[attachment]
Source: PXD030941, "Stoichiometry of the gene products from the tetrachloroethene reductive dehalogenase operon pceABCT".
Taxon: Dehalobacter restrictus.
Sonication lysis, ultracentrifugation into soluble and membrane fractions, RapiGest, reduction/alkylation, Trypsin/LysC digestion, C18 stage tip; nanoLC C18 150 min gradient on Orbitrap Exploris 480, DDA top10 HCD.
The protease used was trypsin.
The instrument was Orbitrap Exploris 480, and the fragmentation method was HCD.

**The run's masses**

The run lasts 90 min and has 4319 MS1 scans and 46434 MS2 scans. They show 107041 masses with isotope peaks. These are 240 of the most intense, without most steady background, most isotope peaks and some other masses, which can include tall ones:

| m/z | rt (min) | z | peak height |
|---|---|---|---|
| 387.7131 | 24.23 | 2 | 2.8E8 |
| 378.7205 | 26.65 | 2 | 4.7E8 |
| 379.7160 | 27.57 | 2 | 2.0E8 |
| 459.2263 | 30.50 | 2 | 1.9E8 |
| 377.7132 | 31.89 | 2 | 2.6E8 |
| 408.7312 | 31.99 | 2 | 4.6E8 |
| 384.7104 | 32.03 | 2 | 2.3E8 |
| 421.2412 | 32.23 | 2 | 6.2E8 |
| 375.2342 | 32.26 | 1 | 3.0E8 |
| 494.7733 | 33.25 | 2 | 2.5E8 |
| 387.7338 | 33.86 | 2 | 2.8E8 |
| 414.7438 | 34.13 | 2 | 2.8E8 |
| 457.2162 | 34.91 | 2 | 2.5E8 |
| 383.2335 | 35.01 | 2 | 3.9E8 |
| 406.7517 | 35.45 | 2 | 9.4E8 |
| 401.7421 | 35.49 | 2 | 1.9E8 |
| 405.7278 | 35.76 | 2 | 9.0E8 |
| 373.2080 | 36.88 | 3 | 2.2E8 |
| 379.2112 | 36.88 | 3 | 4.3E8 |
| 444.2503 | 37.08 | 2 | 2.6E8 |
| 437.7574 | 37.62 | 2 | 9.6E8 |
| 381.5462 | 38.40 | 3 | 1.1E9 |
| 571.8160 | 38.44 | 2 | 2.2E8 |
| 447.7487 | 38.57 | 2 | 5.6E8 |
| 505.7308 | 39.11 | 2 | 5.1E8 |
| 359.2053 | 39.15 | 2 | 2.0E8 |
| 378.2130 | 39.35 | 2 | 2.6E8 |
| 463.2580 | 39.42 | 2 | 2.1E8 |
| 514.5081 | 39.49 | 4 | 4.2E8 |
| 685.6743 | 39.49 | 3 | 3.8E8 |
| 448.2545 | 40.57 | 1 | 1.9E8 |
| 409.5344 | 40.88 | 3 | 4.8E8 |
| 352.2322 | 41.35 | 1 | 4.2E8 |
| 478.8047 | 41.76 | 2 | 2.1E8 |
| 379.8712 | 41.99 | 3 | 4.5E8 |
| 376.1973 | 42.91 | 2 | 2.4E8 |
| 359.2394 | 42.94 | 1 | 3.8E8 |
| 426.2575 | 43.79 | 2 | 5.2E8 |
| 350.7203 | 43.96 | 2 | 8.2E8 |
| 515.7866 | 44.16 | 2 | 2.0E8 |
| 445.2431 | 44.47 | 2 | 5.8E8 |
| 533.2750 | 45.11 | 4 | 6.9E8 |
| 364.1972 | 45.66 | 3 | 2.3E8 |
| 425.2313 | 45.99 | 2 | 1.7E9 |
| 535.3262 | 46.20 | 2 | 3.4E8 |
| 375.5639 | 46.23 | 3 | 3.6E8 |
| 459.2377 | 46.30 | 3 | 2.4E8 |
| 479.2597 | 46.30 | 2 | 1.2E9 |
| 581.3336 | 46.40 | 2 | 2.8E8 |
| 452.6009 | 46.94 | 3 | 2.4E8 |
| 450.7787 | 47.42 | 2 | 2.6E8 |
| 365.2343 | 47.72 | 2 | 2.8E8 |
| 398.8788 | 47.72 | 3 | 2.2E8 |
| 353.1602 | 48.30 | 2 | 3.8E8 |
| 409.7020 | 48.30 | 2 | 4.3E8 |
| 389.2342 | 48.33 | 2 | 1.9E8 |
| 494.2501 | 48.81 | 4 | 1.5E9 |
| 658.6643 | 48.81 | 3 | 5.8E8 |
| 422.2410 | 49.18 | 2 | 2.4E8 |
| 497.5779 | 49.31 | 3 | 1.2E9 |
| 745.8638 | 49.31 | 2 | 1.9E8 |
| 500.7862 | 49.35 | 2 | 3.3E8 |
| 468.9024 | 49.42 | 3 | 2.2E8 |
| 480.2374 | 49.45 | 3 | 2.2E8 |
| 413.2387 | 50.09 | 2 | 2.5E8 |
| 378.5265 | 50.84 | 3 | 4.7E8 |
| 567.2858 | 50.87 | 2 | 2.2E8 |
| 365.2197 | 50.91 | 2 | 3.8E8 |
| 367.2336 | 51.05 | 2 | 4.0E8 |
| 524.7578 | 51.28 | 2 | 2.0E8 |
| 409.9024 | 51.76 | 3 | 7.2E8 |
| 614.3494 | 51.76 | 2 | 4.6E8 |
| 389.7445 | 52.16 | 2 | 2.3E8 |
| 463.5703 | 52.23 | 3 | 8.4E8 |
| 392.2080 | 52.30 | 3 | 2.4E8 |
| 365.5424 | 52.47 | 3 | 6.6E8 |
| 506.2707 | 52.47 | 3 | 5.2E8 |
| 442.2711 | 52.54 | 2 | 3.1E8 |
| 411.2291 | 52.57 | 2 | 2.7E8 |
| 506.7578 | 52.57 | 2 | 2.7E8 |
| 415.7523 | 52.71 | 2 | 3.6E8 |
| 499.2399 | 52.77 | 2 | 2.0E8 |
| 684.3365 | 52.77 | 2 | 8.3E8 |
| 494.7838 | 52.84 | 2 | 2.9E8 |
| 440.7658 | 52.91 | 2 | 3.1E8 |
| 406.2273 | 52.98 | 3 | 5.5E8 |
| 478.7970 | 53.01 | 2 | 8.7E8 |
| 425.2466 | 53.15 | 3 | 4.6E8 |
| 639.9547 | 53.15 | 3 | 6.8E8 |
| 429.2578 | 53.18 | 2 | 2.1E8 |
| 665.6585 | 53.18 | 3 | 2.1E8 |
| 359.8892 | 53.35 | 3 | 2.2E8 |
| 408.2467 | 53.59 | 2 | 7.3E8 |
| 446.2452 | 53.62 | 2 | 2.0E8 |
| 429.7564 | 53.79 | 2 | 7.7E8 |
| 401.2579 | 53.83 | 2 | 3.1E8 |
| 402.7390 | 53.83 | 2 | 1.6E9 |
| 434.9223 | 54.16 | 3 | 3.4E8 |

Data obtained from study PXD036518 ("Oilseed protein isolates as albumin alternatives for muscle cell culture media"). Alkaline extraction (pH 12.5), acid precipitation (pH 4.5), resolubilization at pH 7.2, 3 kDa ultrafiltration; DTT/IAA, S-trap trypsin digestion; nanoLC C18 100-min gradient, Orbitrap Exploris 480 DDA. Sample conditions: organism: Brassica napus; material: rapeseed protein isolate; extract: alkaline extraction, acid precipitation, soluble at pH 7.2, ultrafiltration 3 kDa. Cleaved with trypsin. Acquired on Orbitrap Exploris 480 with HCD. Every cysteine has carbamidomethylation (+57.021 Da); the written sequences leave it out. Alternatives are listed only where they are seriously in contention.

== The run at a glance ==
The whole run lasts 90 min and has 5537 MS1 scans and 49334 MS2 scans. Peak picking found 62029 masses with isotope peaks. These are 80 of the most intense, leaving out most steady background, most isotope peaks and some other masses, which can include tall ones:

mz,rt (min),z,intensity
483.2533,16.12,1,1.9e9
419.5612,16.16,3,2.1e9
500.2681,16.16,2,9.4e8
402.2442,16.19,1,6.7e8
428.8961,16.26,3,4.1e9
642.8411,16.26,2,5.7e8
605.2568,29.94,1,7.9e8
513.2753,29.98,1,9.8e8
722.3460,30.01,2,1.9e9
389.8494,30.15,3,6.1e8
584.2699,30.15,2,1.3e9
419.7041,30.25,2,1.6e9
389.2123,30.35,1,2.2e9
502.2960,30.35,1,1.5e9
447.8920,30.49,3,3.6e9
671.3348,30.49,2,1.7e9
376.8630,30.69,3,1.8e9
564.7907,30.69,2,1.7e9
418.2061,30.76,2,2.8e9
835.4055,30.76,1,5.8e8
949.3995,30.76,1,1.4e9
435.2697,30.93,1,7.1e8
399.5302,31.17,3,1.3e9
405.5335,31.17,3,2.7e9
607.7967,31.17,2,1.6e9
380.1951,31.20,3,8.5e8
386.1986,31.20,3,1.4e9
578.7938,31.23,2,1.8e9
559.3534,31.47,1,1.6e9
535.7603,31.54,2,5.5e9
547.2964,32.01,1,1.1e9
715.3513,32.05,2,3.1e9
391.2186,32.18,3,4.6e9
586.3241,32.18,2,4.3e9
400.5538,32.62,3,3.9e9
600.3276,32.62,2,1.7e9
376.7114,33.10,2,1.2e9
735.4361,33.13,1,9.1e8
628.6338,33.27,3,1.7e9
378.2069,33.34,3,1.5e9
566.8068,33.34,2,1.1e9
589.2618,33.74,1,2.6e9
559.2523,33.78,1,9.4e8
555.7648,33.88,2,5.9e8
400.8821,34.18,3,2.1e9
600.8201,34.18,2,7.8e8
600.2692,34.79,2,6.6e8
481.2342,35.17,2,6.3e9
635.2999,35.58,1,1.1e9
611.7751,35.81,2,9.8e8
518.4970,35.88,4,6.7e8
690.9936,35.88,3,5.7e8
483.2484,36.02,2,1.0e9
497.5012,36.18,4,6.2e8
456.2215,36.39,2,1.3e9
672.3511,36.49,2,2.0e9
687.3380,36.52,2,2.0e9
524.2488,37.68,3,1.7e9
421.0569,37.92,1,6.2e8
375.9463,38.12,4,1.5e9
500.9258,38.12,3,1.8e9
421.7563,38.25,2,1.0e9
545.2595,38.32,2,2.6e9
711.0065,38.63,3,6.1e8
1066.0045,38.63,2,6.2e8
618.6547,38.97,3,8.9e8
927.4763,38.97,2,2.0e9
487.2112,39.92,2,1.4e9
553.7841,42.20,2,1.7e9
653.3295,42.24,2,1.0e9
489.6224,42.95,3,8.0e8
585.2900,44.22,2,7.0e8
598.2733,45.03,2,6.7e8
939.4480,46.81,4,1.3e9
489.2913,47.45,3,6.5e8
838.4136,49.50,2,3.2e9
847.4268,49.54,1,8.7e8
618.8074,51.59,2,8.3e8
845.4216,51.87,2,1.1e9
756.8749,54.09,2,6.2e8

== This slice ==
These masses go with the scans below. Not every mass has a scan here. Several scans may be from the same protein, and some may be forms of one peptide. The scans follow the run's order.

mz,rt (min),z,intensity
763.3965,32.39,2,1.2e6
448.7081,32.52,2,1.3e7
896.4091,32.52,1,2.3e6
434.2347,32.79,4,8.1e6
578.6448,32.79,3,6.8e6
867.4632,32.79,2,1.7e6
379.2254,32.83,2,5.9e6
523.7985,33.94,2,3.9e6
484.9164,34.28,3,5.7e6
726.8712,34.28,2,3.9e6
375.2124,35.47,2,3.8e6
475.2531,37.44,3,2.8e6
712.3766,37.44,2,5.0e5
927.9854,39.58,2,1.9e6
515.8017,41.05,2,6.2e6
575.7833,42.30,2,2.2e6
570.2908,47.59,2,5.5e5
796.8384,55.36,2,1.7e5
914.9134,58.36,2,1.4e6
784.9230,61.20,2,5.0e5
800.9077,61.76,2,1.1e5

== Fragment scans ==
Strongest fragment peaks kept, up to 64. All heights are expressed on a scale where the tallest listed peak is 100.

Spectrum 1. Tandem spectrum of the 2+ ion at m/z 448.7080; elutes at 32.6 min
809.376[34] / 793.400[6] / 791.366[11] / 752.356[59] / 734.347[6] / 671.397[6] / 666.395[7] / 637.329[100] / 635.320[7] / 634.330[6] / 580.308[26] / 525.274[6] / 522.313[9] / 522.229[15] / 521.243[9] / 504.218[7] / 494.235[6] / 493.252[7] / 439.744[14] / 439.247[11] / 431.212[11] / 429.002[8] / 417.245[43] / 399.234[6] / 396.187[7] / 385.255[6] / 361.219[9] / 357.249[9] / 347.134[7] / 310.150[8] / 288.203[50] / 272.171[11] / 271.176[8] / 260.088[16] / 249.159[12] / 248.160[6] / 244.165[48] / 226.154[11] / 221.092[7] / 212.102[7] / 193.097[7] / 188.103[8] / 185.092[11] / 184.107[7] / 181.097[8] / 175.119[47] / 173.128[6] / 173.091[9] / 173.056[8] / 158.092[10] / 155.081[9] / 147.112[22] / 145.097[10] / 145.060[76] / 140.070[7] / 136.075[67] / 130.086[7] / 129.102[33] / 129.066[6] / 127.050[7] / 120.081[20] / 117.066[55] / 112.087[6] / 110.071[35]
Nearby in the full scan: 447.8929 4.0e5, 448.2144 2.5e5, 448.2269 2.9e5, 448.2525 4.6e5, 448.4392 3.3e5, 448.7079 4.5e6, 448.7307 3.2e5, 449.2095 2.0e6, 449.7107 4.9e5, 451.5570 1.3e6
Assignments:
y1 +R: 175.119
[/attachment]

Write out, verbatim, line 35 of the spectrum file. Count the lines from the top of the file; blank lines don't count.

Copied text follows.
| 359.2053 | 39.15 | 2 | 2.0E8 |